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© Barns Green - A Local History of The Great War 2014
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Frederick Gratwicke (1895-1917) – LCpl SD/676 7 th  Bn   Royal Sussex Regiment Frederick   Gratwicke    was,   like   his   brother   Albert,   single,   living   at   home   with   his   parents   in   Shipley   and   working   as   a   labourer   at   the time   of   the   1911   census.   He   had   been   born,   baptised   and   educated   in   Shipley   and   his   school   record   suggests   that   he   was   a   bit   of   a handful   being   noted   in   the   log   book   as   having   to   be   reprimanded   for   “throwing   stones”   and   “damaging   a   post   box   at   Dragons   Green”.   He left school at the age of 14 in 1909 in order to start work. He   signed   up   with   the   11 th    Sussex   Regiment   at   the   same   time   as   Albert   and   his   cousin   Peter   but   at   some   point   he   was   transferred   to   the 7 th Battalion.   As   his   service   record   has   not   survived   it   is   not   possible   to   determine   the   date   of   his   transfer,   nor   is   it   possible   to   determine just   when   he   received   the   promotion   to   Lance   Corporal,   the   rank   given   in   his   CWGC   records.   However   as   the   RSR   medal   rolls   record   him as Private it is quite possible that LCpl was a temporary or acting rank, not a confirmed one. We   cannot   say   therefore   if   Frederick   was   with   Albert   and   Peter   in   the   actions   that   resulted   in   their   deaths   but   we   do   know   that   he   had transferred   to   the   7 th    Bn   by   the   spring   of   1917.   It   was   with   the   7 th    that   he   took   part   in   the   assault   on   Arras   during   which,   on   the   9 th    April 1917, he died. Following   a   spell   in   camp   in   the   early   part   of   March   1917,   the   7 th    Bn   moved,   between   the   30 th    March   and   the   3 rd    April,   into   caves   and cellars   in   the   Cambrai   Road   in   Arras.   On   the   4 th    April   Battalion   HQ,   A   and   B   Companies   moved   into   the   front   line   trenches,   leaving   C   and D Companies in the caves. Over   the   next   four   days   there   were   a   series   of   attacks   on   the   enemy   trenches   and   wire   cutting   sorties   carried   out   by   C   and   D   Companies in   preparation   for   a   major   attack   on   the   9 th .   C   and   D   Companies   re-joined   the   Battalion   in   the   early   hours   of   the   morning   and   at   5.30   the attack was launched. The   War   Diary   reports   considerable   success   and   the   capture   of   100   prisoners   and   two   machine   guns   but   does   not   give   details   of casualties.    What    it    does    report    is    a    “digging    in”    over    the    next    three    days    and    the    battalion    gradually    being    moved    back    to    its subterranean   “billets”   in   the   Ronville   caves   in   Arras.   It   further   reports   that   over   the   period   from   the   4 th    to   the   12 th    April   casualties   were   4 officers and 102 OR wounded, 7 OR missing and 42 OR either killed in action or died of wounds. Frederick was one of these. Frederick   was   awarded   the   British   War   and   Victory   Medals   for   his   service.   He   is   buried   at   Faubourg   d’Amiens   Cemetery,   Arras,   France and remembered on Shipley War Memorial.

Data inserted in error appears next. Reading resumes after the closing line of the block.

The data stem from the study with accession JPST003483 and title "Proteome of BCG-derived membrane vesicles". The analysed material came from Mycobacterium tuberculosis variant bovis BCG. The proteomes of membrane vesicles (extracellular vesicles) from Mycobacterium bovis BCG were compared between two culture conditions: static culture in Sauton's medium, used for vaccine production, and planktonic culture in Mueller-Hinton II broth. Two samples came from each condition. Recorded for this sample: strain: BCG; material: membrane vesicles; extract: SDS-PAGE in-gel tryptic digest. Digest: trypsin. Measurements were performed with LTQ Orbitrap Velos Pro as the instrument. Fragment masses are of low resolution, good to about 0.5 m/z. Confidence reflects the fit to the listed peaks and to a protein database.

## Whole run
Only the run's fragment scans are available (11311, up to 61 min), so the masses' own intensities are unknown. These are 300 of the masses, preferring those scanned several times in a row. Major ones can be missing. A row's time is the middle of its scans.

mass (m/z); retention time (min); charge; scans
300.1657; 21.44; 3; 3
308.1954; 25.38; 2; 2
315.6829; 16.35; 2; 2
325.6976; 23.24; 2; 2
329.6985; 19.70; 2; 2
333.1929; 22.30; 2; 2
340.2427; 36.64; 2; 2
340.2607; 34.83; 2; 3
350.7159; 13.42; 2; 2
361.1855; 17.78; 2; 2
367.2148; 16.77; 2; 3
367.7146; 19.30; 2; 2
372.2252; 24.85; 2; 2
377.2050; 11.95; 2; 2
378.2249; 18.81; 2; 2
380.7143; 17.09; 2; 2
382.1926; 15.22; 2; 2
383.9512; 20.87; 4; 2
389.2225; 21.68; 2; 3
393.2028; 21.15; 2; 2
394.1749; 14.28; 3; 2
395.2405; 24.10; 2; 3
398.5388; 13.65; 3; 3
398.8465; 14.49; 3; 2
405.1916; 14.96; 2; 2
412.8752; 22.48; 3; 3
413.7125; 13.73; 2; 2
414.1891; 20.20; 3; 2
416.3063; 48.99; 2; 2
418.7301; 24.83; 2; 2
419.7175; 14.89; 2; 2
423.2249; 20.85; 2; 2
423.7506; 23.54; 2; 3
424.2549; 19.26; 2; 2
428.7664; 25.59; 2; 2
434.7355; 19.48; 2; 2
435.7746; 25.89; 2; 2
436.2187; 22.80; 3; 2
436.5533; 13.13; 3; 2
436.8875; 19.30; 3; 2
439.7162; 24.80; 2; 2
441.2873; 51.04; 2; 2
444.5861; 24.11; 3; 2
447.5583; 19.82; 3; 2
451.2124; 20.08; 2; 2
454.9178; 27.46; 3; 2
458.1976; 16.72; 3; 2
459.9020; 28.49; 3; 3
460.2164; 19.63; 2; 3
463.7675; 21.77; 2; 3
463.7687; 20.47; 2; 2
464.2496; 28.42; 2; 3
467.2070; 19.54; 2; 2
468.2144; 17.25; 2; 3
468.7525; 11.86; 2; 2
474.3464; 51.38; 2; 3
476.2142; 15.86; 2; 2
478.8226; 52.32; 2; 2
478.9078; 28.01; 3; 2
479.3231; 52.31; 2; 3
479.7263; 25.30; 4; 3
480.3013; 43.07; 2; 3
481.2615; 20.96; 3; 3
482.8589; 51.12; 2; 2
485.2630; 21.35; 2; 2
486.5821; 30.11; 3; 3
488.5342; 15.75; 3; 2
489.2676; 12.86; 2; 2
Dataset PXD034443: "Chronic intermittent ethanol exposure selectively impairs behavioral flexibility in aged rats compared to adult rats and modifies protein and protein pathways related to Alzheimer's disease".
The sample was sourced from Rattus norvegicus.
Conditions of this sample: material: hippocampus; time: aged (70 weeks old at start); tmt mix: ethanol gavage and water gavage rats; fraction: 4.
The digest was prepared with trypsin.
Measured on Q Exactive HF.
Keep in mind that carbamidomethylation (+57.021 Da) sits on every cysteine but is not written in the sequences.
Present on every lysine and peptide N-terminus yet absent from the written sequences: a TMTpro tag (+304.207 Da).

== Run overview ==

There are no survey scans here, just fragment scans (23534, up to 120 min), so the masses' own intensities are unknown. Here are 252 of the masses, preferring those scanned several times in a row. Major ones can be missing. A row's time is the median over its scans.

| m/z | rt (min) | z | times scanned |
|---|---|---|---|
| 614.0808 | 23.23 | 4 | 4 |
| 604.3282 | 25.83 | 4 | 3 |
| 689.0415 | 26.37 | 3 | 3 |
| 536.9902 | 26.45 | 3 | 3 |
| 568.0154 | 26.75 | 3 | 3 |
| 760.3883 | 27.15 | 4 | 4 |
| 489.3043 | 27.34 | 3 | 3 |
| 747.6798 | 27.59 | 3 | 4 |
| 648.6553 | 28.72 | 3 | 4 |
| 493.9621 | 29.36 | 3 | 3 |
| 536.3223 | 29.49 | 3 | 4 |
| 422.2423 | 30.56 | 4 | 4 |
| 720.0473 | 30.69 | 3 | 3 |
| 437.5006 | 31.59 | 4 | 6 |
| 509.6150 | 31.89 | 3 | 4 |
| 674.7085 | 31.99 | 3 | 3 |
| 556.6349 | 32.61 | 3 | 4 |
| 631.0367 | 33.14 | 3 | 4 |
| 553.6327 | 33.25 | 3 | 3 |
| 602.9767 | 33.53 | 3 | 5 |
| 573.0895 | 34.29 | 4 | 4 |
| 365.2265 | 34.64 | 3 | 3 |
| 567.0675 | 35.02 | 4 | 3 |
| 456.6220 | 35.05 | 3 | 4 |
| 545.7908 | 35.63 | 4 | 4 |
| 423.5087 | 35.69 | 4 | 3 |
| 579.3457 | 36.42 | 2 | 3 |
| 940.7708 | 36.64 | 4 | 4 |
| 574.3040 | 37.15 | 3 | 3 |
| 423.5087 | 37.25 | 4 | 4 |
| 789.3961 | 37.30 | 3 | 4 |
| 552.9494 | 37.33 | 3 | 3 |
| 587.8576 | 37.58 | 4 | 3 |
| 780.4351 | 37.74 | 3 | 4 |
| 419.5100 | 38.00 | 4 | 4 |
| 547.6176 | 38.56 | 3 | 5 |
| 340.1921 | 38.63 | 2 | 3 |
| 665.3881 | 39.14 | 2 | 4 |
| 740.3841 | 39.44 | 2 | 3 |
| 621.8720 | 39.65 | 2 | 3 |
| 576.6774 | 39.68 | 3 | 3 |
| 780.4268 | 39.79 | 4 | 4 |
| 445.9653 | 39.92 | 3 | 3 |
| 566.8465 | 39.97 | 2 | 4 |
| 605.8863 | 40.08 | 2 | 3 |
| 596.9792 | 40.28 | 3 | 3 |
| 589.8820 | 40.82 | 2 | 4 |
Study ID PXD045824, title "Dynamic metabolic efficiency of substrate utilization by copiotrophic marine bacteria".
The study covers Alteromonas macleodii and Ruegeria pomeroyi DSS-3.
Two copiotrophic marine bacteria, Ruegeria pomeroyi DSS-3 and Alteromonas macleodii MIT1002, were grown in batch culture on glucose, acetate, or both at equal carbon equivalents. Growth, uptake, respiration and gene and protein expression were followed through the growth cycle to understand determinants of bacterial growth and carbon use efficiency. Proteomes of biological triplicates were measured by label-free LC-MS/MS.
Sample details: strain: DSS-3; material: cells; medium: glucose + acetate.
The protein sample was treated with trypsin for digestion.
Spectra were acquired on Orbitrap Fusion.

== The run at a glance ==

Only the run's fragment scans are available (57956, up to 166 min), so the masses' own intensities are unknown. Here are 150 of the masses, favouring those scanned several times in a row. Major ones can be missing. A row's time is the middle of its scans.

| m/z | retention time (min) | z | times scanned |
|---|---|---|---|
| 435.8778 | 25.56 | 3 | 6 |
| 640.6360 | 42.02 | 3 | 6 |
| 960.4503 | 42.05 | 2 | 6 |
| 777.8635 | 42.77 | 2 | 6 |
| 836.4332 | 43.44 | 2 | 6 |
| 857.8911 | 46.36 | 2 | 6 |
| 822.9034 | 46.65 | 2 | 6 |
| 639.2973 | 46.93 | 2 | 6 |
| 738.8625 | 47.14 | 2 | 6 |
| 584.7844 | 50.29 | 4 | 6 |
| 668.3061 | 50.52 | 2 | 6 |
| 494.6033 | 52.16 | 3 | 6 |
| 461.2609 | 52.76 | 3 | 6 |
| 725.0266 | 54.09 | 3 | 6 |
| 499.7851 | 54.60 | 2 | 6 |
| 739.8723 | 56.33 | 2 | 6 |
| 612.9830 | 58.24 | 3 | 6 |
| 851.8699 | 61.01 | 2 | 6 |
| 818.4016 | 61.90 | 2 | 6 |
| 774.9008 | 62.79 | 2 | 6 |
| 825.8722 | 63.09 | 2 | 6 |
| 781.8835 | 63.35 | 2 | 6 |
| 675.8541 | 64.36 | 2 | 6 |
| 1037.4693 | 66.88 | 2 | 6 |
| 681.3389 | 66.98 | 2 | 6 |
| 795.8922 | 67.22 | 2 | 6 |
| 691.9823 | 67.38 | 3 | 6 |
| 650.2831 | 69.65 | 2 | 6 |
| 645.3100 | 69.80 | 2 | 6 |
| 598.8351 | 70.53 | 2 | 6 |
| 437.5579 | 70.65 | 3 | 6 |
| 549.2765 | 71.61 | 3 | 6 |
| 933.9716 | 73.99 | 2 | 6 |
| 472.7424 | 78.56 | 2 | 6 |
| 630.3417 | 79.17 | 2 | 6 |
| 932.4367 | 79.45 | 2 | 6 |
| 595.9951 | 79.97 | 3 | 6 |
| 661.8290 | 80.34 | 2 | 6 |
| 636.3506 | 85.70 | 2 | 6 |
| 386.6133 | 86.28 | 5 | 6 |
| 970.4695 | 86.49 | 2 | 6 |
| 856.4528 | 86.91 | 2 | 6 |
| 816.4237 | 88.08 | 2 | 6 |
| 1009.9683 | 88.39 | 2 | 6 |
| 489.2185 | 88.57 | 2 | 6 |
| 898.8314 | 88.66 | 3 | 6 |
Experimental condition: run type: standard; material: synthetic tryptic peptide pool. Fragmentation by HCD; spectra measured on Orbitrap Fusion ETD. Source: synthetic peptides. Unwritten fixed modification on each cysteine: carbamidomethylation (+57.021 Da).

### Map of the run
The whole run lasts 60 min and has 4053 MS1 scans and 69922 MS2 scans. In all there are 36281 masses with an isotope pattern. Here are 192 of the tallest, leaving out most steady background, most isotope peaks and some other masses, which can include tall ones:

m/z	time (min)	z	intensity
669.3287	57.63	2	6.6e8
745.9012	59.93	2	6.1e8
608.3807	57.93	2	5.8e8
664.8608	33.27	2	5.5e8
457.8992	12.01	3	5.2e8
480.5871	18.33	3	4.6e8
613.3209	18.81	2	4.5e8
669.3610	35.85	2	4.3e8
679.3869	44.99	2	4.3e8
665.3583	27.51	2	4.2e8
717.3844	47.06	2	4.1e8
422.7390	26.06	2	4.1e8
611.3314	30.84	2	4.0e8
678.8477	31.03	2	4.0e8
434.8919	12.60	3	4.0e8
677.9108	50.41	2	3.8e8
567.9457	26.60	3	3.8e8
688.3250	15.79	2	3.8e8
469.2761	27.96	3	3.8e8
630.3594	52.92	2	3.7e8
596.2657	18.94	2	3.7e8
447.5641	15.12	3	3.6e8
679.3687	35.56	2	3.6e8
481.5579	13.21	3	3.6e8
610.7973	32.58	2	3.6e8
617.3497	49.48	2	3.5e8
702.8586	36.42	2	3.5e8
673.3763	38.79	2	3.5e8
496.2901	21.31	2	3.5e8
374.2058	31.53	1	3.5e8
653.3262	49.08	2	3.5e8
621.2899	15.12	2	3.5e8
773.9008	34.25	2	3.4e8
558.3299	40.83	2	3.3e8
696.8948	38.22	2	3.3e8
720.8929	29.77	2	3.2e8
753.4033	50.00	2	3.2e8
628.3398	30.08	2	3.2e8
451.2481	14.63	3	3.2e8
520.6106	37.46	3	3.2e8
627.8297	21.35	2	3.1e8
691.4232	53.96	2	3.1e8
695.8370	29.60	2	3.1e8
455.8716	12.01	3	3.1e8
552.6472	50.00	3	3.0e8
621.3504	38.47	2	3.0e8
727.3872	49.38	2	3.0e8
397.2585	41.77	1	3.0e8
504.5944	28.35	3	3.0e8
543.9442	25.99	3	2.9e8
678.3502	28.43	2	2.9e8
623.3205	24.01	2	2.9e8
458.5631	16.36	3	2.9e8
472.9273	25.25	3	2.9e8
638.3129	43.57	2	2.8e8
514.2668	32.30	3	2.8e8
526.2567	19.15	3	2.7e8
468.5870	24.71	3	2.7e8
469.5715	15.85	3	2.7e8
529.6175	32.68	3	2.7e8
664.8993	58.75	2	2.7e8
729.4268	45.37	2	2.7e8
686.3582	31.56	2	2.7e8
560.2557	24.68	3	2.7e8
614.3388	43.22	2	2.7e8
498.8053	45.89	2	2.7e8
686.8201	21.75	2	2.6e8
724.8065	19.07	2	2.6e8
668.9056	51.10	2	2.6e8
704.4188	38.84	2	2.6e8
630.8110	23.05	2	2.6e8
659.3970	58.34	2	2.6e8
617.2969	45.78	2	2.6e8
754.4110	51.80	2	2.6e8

The Fallen